There are a variety of reasons why personal protection may not be utilised fully. These include:

  • Incorrect perceptions of risk: lack of understanding that this disease continues to be a problem, lack of recognition that is a threat in the local area, lack of understanding that older persons, rather than children, are most at risk from the disease.
  • Incomplete understanding of transmission routes and overriding importance of transmission by mosquito bite.
  • Unwillingness to reduce time spent outdoors between dusk and dawn due to conflicts with e.g. social interactions and physical activity such as outdoor sports.
  • Regular application of insect repellents may be considered inconvenient.
  • There may be concerns regarding the use of products containing DEET, particularly for use on children.
    • A recent review of the evidence available fount that "the evidence does not support increased risk in young children" and that the available data were reassuring also regarding safety of use during pregnancy and lactation. (J257.169.w1)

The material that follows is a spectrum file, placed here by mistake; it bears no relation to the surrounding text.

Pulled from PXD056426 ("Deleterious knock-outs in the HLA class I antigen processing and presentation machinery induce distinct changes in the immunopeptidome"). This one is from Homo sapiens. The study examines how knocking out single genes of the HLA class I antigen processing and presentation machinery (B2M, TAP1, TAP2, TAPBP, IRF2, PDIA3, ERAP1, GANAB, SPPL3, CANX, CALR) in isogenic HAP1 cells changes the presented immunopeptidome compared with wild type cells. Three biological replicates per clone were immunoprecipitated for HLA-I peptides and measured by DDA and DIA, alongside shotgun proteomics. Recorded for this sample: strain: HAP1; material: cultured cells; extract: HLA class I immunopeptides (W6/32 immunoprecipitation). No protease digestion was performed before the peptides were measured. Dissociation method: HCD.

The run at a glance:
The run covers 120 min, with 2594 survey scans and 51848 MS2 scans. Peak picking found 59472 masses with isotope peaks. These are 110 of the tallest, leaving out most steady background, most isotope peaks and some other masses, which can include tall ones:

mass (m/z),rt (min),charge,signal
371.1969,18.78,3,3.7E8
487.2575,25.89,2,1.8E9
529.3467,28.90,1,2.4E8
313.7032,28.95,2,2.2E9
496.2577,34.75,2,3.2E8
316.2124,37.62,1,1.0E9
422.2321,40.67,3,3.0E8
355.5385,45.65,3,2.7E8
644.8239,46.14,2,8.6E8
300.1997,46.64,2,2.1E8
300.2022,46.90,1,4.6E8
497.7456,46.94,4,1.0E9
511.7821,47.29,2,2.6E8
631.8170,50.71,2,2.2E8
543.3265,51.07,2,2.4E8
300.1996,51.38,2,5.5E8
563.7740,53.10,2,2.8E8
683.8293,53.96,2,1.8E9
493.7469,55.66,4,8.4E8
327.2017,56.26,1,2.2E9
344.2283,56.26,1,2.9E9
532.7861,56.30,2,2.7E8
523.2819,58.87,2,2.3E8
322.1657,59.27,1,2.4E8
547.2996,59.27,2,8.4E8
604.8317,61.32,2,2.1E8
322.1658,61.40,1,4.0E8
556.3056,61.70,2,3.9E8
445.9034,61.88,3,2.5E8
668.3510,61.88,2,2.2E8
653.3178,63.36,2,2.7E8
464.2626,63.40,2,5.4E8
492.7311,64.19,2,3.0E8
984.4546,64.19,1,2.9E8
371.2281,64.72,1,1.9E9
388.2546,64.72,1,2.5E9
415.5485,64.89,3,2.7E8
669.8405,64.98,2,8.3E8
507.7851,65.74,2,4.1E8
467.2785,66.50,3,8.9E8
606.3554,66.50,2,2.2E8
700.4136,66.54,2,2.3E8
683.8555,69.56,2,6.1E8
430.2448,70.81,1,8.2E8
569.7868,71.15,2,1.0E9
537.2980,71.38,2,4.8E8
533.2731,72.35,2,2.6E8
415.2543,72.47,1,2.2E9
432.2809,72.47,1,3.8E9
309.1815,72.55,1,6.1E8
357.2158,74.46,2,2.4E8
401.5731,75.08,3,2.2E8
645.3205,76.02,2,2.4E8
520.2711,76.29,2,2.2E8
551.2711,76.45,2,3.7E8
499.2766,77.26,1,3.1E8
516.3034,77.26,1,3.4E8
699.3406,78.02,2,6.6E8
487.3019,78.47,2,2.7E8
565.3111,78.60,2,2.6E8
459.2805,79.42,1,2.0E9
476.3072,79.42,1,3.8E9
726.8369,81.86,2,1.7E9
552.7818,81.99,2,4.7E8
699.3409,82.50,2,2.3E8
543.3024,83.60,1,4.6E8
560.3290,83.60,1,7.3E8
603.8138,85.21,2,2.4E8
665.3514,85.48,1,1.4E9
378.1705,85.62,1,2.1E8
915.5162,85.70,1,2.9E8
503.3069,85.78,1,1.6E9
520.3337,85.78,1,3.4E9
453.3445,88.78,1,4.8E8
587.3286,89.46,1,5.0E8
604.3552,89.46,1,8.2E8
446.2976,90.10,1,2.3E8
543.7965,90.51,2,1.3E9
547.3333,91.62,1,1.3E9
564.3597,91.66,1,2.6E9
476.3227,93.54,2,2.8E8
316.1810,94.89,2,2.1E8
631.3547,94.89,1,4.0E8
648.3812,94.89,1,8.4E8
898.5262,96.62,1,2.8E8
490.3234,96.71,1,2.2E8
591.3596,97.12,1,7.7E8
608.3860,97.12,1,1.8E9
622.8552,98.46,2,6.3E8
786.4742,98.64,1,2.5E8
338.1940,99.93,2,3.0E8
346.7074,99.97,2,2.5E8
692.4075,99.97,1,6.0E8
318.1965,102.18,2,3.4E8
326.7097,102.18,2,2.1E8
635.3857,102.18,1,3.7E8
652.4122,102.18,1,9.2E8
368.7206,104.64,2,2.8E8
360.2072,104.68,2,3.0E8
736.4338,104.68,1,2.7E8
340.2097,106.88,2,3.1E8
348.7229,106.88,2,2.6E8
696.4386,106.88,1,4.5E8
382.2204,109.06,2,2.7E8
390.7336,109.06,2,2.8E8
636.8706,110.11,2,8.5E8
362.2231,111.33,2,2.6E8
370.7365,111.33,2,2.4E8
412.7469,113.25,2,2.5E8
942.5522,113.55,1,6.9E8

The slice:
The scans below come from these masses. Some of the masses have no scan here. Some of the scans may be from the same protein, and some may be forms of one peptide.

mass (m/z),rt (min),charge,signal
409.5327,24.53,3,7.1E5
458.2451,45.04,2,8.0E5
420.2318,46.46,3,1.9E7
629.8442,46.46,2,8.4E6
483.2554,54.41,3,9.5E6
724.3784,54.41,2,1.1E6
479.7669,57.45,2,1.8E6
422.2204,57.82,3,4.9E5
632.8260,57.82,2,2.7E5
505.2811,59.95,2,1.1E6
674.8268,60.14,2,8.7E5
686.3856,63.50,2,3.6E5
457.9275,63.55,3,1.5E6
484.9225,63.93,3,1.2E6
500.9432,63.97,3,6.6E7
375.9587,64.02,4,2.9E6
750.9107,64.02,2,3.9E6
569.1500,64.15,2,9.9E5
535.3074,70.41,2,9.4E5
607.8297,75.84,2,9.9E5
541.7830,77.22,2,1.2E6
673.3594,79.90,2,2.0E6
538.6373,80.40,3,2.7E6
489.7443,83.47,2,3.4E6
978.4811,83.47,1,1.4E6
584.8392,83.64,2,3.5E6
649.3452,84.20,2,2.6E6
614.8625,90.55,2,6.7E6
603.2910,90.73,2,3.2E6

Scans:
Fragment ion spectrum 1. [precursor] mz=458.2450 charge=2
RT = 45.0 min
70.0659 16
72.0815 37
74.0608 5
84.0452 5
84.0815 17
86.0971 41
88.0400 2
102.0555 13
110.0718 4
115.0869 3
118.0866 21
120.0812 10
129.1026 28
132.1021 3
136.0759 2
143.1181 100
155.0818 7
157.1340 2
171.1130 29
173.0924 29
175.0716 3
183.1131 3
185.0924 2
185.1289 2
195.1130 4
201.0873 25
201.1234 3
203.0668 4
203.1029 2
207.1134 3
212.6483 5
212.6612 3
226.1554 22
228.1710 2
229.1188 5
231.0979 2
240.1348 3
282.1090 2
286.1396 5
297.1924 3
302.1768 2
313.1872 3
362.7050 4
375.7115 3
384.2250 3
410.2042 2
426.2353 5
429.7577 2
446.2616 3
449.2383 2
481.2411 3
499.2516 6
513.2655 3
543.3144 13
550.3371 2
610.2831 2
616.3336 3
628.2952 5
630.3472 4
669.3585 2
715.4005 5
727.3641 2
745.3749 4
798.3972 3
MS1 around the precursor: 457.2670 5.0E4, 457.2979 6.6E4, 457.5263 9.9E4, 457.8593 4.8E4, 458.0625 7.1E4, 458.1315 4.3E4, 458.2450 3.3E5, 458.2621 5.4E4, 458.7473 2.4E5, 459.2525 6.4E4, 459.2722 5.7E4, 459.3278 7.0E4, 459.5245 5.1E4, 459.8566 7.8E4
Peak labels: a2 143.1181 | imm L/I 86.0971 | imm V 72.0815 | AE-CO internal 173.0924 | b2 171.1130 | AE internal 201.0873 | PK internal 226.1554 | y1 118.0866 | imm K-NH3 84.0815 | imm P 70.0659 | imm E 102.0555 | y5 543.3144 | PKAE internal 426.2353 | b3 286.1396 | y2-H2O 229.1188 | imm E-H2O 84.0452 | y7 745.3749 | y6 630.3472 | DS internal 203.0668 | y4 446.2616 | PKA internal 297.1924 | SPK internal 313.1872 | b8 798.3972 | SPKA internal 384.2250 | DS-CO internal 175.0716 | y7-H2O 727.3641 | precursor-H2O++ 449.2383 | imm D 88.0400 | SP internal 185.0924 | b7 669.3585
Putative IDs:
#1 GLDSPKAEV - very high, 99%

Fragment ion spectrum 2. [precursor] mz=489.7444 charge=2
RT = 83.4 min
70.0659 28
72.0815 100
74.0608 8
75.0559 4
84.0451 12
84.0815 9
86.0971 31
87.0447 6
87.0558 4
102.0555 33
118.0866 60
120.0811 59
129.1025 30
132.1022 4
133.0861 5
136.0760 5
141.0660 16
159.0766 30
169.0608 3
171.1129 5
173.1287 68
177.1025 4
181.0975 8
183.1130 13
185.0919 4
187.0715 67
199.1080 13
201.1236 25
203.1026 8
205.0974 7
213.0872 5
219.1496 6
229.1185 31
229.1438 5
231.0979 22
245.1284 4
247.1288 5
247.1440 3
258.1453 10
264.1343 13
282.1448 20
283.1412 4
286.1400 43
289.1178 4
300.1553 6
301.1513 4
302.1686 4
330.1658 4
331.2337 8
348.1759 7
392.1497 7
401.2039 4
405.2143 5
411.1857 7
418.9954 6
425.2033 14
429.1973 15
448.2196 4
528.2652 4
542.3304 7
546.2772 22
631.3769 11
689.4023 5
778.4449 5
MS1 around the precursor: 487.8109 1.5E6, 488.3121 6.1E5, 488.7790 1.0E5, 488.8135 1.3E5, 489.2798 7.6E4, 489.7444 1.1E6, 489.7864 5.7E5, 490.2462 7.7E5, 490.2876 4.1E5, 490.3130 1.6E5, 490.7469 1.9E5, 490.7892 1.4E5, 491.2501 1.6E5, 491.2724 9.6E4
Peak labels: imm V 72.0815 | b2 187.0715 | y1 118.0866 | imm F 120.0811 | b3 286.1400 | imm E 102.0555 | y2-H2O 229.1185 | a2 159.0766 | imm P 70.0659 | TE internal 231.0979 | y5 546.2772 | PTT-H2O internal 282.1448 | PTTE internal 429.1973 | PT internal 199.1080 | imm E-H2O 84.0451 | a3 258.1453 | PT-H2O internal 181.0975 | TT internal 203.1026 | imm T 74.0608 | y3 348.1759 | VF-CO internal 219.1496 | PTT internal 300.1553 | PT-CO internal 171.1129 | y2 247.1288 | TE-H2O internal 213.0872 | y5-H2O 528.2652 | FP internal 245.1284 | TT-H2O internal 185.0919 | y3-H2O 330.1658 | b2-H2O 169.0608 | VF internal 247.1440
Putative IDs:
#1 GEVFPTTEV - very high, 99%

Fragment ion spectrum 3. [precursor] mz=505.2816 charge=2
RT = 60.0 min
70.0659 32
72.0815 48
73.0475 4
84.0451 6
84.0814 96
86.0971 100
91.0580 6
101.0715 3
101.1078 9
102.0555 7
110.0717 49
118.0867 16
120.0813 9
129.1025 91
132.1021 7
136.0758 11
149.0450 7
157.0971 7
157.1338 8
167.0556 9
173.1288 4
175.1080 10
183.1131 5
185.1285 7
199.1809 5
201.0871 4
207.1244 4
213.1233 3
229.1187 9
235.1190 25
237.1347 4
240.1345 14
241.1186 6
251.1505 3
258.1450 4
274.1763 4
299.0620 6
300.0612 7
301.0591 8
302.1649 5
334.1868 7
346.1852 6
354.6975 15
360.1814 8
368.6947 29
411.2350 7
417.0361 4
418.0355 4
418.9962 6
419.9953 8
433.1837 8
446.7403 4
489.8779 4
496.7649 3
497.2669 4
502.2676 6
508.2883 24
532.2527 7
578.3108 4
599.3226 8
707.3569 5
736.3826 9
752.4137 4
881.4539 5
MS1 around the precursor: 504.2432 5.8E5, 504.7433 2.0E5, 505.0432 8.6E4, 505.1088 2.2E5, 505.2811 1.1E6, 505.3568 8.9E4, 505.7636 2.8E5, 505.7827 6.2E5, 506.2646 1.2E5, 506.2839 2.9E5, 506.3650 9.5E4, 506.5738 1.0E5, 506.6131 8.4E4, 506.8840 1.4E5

• Incomplete acceptance of personal responsibility for protection: perception that public control of mosquitoes should be sufficient for disease control.
  • Economic or physical barriers to activities such as replacing or repairing damaged insect screens.
    • Individuals who are homeless present special challenges as they have extensive outdoor exposure and limited financial resources to engage in personal protection; individuals in residences lacking effective window screens also have an increased risk of exposure to mosquito bites and should be targeted for assistance with screen repair. 
  • It is not easy to change personal behaviours.

(J257.168.w1, J257.169.w1, P39.4.w25, P39.4.w26, D147)

Associated techniques linked from Wildpro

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Individual Protection for Horses